In times when people are in need, corporate waste becomes an even bigger example of corporate irresponsibility. In January of 2010, the story broke that clothier H&M (a Swedish company) and Wal-Mart stores in New York City were mutilating unsold clothes then throwing them away. The clothes were mutilated to prevent someone from finding the trash and reselling the items. It also prevent those in need from receiving donations. The discovery was made by graduate student Cynthia Magnus who was looking through the trash from an H&M and a nearby Wal-Mart on 35th street in New York City near Herald Square. The bags were in plain site as she walked by on her way to a subway stop. Here are the initial responses:
“A Wal-Mart spokeswoman, Melissa Hill, said the company normally donates all its unworn goods to charities, and would have to investigate why the items found on 35th Street were discarded.”
“This week, a manager in the H & M store on 34th Street said inquiries about its disposal practices had to be made to its United States headquarters. However, various officials did not respond to 10 inquiries made Tuesday by phone and e-mail.”
This post will focus on H&M because they make a point in their corporate social responsibility (CSR) writings about how they donate unused clothes to charity. Oddly, just around the corner from the new York City store is a collection point for New York Cares which does collect clothes, especially coats, for those in need. The problem is intensified because of H&M’s supposed commitment to help others with unsold clothes. Here are some of H&M’s statements about donating clothes:
“H&M donates clothes to charity
H&M is committed to taking responsibility for how our operations affect people and the environment. We donate garments that do not meet our quality requirements to organisations such as UNHCR, Caritas, the Red Cross and Helping Hands. When possible, we also donate faulty garments that have been returned to our stores. However, we do not donate clothes that do not meet our safety requirements, chemical restrictions or are damaged. We have agreements with reputable aid organisations in most of our sales countries. In total, more than 500,000 pieces of H&M garments were donated during 2009.
We are currently looking into if we can further improve our routines.”
“Gifts in kind International
H&M’s US sales operation donates thousands of garments from its corporate facilities through Gifts In Kind International, a nonprofit organization that distributes products to community services groups that are improving the lives of people in need.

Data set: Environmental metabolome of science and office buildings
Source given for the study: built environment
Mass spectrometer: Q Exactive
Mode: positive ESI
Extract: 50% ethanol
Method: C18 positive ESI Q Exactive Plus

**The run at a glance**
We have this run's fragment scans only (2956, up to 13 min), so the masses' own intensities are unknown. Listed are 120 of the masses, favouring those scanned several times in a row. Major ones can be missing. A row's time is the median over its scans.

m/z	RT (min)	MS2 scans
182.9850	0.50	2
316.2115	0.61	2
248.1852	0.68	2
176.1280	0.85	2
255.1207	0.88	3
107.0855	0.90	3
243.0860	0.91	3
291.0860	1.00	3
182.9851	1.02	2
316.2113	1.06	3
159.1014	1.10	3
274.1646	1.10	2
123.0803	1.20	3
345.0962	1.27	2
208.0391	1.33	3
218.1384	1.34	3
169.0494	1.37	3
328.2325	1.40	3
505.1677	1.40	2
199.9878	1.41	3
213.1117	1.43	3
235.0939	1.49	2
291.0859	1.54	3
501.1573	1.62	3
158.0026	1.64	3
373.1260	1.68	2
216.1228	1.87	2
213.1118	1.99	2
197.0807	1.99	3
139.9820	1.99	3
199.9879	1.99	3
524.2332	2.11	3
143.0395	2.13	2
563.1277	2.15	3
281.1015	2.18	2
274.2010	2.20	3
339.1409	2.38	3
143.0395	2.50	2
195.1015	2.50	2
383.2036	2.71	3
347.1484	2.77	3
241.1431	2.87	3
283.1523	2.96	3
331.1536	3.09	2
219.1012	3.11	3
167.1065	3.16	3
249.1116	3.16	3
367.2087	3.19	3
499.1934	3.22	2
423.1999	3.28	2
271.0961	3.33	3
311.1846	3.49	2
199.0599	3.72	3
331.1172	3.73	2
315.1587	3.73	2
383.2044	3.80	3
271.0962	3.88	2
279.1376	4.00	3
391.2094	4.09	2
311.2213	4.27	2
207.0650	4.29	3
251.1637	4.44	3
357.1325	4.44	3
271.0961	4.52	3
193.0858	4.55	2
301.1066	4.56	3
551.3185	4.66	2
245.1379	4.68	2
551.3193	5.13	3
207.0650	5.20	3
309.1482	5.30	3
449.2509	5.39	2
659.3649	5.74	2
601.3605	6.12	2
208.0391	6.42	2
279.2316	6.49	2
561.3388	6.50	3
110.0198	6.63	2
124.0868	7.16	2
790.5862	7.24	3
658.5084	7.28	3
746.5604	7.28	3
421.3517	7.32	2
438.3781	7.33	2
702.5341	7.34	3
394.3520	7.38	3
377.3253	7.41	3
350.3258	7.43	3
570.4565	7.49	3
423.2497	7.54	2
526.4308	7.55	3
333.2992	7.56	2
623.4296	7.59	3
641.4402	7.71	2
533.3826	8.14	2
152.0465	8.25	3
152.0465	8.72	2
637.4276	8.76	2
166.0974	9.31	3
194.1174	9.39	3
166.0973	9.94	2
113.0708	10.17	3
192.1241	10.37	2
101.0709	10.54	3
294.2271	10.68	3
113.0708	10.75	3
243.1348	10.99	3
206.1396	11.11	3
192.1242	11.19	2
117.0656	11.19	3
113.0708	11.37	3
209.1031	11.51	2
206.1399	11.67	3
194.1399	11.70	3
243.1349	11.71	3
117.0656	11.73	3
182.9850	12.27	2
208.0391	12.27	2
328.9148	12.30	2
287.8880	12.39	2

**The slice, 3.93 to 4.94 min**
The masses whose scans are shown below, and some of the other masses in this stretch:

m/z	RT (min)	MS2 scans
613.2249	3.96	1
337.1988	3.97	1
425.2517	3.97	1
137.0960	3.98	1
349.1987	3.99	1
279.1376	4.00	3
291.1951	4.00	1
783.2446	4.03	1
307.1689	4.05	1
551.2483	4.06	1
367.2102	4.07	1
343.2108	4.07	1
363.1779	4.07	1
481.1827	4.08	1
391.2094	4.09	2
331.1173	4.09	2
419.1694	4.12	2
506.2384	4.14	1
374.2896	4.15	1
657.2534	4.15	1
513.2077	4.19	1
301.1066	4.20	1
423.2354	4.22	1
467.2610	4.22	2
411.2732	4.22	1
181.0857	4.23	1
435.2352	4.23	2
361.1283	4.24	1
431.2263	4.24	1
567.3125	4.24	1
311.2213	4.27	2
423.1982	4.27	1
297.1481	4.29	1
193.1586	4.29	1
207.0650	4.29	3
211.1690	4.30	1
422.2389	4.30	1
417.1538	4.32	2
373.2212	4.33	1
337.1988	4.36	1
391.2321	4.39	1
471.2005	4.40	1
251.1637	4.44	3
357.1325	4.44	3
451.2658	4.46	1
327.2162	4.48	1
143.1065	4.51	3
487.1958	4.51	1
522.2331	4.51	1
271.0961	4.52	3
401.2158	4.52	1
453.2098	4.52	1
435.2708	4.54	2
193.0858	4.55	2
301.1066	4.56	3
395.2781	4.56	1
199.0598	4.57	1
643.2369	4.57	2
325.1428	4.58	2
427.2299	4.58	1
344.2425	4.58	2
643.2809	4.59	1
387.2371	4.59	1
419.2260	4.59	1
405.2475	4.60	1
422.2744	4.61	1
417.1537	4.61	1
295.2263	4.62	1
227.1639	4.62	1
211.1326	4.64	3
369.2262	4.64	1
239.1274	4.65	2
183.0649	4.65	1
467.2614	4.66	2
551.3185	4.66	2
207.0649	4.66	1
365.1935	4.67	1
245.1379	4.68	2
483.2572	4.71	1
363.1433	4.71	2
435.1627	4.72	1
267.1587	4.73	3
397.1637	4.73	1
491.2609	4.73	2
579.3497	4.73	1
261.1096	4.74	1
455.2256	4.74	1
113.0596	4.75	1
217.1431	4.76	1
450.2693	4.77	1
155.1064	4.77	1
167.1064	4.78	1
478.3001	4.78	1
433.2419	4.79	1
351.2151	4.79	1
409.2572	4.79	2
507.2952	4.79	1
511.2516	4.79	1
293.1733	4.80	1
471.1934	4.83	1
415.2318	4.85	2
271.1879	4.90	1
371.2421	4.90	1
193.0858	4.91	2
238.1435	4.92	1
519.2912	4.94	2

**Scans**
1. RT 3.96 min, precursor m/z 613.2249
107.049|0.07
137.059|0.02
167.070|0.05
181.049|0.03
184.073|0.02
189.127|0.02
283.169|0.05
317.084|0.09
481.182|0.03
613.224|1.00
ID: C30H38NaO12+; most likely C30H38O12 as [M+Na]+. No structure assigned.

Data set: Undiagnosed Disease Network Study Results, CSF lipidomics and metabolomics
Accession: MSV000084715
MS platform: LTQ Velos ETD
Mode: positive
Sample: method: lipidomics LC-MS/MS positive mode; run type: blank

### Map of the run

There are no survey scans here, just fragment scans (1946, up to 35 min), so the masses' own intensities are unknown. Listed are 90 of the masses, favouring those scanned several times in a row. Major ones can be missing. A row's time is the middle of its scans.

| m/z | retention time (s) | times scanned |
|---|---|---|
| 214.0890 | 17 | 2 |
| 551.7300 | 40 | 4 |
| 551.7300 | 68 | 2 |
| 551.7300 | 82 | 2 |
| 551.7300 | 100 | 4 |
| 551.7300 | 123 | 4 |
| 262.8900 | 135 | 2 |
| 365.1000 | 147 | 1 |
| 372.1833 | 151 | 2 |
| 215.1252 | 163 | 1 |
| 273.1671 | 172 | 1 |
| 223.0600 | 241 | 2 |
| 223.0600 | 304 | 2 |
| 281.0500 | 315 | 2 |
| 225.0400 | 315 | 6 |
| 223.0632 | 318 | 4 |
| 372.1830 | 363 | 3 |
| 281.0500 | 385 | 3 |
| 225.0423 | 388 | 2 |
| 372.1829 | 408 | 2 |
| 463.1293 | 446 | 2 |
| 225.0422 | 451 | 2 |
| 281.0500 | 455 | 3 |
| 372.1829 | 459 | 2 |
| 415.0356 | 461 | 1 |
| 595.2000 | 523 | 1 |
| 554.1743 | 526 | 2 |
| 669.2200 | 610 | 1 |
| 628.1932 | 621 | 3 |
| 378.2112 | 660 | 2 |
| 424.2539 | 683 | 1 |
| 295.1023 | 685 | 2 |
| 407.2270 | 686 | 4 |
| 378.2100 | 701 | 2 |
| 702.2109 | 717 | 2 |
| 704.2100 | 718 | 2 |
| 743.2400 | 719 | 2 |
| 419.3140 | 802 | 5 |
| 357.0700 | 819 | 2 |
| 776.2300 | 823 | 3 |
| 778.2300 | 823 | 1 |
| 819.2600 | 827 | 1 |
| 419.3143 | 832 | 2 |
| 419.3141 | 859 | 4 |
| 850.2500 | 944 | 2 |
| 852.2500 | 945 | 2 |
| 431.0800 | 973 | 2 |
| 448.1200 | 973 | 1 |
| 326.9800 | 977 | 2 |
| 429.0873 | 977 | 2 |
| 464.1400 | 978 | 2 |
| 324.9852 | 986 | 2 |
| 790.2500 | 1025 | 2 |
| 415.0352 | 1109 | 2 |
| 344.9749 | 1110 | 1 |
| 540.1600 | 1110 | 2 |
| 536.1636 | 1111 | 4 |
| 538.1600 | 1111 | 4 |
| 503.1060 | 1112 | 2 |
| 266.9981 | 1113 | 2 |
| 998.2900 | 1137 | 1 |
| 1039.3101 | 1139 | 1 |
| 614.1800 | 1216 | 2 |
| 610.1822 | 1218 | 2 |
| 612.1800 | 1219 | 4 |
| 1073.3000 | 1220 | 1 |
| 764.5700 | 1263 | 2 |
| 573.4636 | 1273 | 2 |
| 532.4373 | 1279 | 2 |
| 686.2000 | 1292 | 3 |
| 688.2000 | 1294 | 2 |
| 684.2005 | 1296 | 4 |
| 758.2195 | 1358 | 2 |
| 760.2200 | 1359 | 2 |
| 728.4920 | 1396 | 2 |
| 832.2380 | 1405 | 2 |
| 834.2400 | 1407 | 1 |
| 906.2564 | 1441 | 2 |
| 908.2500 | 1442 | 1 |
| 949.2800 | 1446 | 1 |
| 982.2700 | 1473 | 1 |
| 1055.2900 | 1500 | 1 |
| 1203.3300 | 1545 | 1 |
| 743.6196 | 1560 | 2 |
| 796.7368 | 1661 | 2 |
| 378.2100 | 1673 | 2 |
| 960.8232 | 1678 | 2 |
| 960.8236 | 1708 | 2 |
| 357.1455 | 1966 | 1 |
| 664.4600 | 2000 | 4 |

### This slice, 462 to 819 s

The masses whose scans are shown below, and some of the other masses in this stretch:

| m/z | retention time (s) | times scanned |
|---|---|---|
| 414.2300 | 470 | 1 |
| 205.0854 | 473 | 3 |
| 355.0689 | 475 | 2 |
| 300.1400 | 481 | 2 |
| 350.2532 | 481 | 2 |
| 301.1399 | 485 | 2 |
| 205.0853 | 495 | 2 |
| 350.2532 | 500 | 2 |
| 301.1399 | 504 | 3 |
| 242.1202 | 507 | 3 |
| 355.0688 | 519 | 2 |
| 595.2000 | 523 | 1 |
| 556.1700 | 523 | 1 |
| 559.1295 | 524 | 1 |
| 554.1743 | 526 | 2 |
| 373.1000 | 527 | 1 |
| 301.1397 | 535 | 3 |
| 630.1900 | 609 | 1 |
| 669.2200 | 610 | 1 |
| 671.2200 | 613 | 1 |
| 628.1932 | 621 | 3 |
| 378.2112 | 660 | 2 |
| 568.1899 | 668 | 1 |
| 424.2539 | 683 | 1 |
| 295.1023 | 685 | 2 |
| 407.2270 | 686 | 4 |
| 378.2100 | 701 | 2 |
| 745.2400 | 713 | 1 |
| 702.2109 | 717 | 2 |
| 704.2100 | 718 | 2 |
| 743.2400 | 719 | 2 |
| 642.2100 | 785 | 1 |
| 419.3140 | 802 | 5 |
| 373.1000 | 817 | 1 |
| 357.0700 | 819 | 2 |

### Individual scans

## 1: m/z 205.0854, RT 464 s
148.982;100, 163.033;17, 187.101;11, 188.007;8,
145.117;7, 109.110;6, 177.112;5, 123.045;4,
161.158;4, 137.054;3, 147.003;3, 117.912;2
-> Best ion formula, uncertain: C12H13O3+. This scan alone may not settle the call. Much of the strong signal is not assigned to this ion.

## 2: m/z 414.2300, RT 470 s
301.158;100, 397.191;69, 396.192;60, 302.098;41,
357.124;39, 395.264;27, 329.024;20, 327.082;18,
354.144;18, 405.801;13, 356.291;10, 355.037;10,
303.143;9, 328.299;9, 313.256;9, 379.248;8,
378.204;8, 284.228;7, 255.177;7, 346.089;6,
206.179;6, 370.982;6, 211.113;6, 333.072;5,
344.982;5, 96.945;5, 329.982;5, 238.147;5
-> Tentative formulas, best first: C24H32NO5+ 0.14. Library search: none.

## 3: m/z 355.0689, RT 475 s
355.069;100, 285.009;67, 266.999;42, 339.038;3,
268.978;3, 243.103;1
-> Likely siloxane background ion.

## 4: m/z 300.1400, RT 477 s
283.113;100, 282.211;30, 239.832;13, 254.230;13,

In order to be eligible to receive H&M product donations through Gifts In Kind, your organization must have 501(c) (3) status and offer programs or services that enhance education, promote healthy living, provide opportunities for women and children to reach their maximum potential or work to improve the environment.
If your organization meets these guidelines, the next step is to register with Gifts In Kind International — either directly or through a local Gifts In Kind® program located in any one of the more than 300 communities they serve around the United States.
For more information, please go to: www.giftsinkind.org/H&M”
So the idea that H&M donates clothes to charity is not a one-time statement, but an integral part of its CSR discourse. People expressed their anger on blogs and at the company’s Facebook site. Here are some comments from the Facebook site:
Eva Ramey Swontek Whoever
made the decision to destroy these clothes instead of donating should
be fired! Perhaps a few months of unemployment and knowing 1st hand the
need for chairitable organizations would be a good lesson.
Irresponsible at it’s definition H&M . . . I would expect better
from your company.
Sheryl Johnston So dissapointed in you. Couldn’t you guys donate the items? This is greed of the worst kind. How low can you go?!!!! will certainly not shop there again!!!!
Anja Gesell I find this an OUTRAGE!!! Considering that we have so many less fortunate persons in our worlds society. Those clothes could have been put to better use. I will boykott H&M in germany, period. EVEN I GIVE MY CLOTHES AWAY TO LESS FORTUNATE and I dont own a multimillion Store possibility, to make a difference –
H&M became more responsive as the reactions reached corporate ears. However, as the story broke, there was no statement at its US web site. However, here is an example of their response as reported in the news media:
“H&M spokeswoman Nicole Christie said: ‘It will not happen again.’
She said company policy is to donate unworn clothes and did not know why this store was instead cutting them up and throwing them out.
The company said that it gave half a million pieces of clothes to charity last year, but that not all items qualified. ‘We do not donate clothes that do not meet our safety requirements, chemical restrictions or are damaged,’ it said in a statement. ‘We are currently looking into if we can further improve our routines.’”
The situation is not a crisis, it is more of a para-crisis. A negative situation is developing that warrants a strategic response (para-crisis) but we would not need to assemble the crisis team. Acting counter to one’s stated CSR values is a problem that cannot be ignored.
Questions to Consider
- How would you recommend H&M respond to this para-crisis?
- What role is social media playing in the situation and how might H&M us it to their advantage?
- Why is it so troubling that H&M seems to be violating its own CSR practices?
- In general, what makes the actions taken by H&M and Wal-mart so upsetting to people?
- Will people react differently to Wal-mart’s actions? Why or why not?
- Culturally, how do Sweden and the US differ in terms of valuing CSR?